The primary mode of transport within and around communities is by bicycle. All invitees must be willing and able to ride a bicycle for at least 6 miles in very hot conditions. Be aware that some individuals will find the heat and humidity most months of the year in Thailand very taxing, especially during the first few months in country.
While it is possible to maintain a vegetarian diet, strict vegetarians may find it difficult to maintain diets that don’t allow for flexibility, especially within some social contexts. The most successful Volunteers are those who are flexible and open to accepting the culture where they will be living.
Thailand is known as "The Land of Smiles" and Thai people are generally patient, tolerant, warm and friendly. There is a cooperative discipline that ensures harmony and the preservation of Thai values. Some of these values include an importance placed on hierarchy, status and position; respect for those who are older or have seniority; different concepts of time and punctuality; indirect communication styles. Volunteers may find some cultural norms different from American cultural perspectives and norms but with patience and flexibility, Volunteers find they are able to adjust and work successfully with their communities.
Thais take great personal pride in appearances and dress neatly so dressing professionally as a Volunteer will increase your effectiveness and credibility. Appropriate professional dress for men includes slacks and collared short-sleeved shirts and neat shoes. For women, collared blouses and skirts below the knees and dresses are appropriate. Some schools where Volunteers work may prefer skirts only be worn. Volunteers should understand that many Thai schools and offices ask their staff to conform to certain norms of dress and appearance. For example males are generally not allowed to have long hair, beards, or earrings; frequently tattoos are required to be covered; multiple-pierced ears and body piercing are generally not allowed. Volunteers’ work will be in rural Thailand and you will be seen as a community leader and role model for the youth. As one of Peace Corps Thailand’s core expectations is to respect Thai culture, it is important that you are willing to learn about and follow the norms of your work place. You may find in some sites, these norms are relaxed so you will need to learn the particulars of your work situation and adjust accordingly.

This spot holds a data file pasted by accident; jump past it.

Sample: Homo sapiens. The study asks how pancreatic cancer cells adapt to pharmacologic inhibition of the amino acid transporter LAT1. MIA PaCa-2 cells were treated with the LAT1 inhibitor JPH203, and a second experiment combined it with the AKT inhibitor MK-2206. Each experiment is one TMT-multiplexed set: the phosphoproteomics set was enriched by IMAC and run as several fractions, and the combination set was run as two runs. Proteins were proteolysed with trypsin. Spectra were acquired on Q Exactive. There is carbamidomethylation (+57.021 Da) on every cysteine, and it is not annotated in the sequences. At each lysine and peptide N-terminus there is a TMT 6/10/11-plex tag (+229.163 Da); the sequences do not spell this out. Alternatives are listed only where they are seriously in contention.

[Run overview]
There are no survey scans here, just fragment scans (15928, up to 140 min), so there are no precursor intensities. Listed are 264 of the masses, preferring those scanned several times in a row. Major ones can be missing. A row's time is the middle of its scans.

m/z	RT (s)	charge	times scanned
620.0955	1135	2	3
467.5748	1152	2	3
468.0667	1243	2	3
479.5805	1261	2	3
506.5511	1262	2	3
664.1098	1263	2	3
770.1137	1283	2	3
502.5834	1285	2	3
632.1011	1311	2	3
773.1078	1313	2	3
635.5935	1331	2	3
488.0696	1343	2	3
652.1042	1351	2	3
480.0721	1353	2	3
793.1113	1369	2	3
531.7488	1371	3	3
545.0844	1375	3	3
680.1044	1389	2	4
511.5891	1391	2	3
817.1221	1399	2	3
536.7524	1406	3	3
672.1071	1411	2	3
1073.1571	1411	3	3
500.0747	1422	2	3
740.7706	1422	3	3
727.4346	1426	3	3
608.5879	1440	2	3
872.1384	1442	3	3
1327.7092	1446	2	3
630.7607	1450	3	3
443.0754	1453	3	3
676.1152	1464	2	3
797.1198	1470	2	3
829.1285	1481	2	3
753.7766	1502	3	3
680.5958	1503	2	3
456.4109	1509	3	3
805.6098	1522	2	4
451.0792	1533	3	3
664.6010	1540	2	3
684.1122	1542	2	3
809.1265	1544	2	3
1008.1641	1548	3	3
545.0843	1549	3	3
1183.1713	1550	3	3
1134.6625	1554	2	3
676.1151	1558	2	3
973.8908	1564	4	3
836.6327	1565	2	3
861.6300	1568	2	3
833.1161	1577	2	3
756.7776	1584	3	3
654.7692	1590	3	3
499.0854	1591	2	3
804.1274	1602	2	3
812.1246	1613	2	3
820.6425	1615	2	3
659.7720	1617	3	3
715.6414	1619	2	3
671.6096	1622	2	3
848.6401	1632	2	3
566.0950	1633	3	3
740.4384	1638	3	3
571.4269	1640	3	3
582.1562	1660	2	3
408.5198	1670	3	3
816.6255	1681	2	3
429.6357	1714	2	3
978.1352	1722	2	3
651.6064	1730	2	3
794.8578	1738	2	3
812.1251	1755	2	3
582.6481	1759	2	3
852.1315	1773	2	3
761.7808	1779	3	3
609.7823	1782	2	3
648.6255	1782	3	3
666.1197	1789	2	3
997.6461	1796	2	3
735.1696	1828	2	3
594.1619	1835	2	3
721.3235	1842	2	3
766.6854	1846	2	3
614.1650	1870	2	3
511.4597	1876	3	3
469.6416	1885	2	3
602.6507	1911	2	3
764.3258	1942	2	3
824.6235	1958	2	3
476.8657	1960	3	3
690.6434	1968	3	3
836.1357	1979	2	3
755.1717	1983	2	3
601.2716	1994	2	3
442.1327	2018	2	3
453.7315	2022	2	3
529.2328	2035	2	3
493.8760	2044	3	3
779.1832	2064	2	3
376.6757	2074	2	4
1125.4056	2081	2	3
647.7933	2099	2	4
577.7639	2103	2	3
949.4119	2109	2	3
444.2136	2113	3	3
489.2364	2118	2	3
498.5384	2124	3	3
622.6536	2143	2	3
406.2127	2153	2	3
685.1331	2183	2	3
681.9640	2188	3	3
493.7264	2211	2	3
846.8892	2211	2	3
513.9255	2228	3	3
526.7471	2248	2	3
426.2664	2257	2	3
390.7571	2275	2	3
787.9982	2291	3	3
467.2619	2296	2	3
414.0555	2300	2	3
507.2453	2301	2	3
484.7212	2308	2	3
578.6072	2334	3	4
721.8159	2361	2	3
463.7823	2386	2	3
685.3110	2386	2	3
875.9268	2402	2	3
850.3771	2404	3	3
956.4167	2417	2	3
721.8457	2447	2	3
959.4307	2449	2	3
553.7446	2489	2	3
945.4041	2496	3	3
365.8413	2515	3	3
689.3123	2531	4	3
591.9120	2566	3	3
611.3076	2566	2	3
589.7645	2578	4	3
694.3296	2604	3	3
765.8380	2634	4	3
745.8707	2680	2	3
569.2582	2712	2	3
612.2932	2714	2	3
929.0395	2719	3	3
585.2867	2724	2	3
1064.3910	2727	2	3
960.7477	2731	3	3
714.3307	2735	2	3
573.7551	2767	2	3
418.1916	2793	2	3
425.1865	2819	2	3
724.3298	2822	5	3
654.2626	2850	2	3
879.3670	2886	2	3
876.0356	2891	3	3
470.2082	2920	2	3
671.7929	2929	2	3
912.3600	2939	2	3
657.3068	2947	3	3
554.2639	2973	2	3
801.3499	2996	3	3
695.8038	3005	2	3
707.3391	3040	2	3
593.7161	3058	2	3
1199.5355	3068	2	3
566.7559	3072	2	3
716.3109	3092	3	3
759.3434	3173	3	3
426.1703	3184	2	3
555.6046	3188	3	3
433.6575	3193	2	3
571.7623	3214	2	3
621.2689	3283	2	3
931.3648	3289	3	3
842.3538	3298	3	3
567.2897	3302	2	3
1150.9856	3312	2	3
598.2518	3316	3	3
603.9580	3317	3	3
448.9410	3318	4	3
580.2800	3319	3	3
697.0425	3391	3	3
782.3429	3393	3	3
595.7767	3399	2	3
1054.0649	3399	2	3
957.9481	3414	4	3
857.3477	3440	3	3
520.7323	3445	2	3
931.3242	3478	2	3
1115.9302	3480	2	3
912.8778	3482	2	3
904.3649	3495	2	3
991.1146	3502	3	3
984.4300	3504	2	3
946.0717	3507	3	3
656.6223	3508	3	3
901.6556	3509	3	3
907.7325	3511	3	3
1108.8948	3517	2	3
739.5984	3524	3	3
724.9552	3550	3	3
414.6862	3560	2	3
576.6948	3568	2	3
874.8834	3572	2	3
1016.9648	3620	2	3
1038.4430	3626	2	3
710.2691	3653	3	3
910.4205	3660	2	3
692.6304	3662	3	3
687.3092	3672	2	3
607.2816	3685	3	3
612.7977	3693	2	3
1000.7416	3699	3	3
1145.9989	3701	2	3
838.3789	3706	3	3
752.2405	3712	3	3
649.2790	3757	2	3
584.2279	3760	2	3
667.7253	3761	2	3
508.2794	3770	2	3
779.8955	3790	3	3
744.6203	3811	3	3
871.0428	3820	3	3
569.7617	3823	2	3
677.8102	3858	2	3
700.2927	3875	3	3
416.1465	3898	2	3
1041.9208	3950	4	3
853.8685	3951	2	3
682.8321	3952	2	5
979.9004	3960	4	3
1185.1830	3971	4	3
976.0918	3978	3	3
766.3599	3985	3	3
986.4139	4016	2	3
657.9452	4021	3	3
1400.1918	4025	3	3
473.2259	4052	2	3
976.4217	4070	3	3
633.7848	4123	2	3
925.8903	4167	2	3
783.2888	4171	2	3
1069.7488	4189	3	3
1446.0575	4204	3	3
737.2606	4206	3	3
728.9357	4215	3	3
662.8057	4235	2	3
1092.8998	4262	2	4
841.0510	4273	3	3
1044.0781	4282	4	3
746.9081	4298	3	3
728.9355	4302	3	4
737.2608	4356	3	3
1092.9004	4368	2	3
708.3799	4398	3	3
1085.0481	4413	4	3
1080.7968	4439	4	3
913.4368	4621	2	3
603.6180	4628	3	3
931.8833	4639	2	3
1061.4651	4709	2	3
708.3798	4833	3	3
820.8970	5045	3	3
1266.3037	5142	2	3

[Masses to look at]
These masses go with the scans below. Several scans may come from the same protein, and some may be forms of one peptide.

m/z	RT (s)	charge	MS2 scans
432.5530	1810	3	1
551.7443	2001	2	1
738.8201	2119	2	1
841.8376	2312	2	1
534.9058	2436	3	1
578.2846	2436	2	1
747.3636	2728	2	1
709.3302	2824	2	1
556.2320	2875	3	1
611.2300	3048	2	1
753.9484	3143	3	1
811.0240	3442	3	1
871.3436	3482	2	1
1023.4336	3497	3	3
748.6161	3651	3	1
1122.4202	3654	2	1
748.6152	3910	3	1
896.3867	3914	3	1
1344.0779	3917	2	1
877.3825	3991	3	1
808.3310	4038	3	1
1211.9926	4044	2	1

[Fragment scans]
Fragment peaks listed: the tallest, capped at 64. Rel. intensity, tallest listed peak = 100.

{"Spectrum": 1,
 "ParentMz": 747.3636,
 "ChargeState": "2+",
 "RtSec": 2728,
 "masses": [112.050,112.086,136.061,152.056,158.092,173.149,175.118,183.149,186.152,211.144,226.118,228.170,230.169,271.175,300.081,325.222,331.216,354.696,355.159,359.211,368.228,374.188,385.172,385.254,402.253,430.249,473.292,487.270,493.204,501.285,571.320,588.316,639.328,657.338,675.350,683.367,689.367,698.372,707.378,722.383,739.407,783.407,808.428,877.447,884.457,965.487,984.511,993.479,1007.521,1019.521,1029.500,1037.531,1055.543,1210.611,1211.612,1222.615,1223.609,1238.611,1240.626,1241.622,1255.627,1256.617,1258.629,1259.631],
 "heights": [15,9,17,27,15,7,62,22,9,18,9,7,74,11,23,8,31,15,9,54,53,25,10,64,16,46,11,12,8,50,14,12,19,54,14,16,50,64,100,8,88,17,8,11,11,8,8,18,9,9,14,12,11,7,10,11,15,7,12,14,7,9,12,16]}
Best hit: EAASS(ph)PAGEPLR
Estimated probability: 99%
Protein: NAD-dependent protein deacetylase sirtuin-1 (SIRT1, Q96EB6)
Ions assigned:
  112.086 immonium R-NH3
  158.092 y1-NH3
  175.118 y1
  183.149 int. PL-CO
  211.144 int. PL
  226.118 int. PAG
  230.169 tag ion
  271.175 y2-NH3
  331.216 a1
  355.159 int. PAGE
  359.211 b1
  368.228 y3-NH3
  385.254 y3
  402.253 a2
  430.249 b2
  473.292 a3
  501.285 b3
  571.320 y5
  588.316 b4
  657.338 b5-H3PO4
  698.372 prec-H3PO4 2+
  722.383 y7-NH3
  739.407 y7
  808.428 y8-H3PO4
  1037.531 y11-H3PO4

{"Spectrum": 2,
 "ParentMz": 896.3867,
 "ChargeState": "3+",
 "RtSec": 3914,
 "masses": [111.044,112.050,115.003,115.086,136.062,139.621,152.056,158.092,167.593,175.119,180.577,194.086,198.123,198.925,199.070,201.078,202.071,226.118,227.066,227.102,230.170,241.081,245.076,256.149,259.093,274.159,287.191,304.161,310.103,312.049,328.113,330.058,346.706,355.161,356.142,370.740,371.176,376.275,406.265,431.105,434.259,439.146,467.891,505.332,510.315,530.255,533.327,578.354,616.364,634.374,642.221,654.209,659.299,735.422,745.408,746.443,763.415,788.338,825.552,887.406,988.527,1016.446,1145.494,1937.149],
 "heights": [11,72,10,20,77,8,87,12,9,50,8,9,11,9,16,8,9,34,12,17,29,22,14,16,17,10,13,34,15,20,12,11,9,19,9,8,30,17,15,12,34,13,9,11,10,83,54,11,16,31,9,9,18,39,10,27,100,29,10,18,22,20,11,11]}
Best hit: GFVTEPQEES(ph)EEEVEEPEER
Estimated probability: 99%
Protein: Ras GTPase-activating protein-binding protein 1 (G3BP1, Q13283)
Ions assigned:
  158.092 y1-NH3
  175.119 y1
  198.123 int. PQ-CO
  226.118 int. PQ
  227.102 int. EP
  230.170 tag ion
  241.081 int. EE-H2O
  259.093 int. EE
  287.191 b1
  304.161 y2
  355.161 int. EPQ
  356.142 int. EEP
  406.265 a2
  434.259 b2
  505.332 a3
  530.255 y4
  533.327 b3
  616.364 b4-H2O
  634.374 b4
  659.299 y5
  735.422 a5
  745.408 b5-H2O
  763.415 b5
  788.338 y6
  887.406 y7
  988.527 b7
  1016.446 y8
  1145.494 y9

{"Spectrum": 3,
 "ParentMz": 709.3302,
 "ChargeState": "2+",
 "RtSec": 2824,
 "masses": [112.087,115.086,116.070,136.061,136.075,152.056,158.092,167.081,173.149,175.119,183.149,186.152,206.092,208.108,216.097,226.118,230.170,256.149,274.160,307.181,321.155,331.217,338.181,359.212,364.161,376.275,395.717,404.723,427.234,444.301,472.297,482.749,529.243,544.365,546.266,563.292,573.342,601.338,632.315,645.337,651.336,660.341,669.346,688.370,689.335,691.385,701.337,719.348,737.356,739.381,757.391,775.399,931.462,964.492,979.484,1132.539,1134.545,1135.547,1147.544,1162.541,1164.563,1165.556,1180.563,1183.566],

Learn more about the Volunteer experience in Thailand: Get detailed information on culture, communications, housing, and safety — including crime statistics [PDF] — in order to make a well-informed decision about serving.
Medical Considerations in Thailand
- Thailand may not be able to support Volunteers with the following medical conditions: ongoing counseling.
- The following medication(s) are not permitted for legal or cultural reasons: none identified.
- Volunteers who should avoid the following food(s) may not be able to serve: gluten, peanuts and shellfish.
- After arrival in Thailand, Peace Corps provides and applicants are required to have an annual flu shot, to take daily or weekly medication to prevent malaria, and to receive mandatory immunizations.
Before you apply, please also review Important Medical Information for Applicants [PDF] to learn about other health conditions typically not supported in Peace Corps service.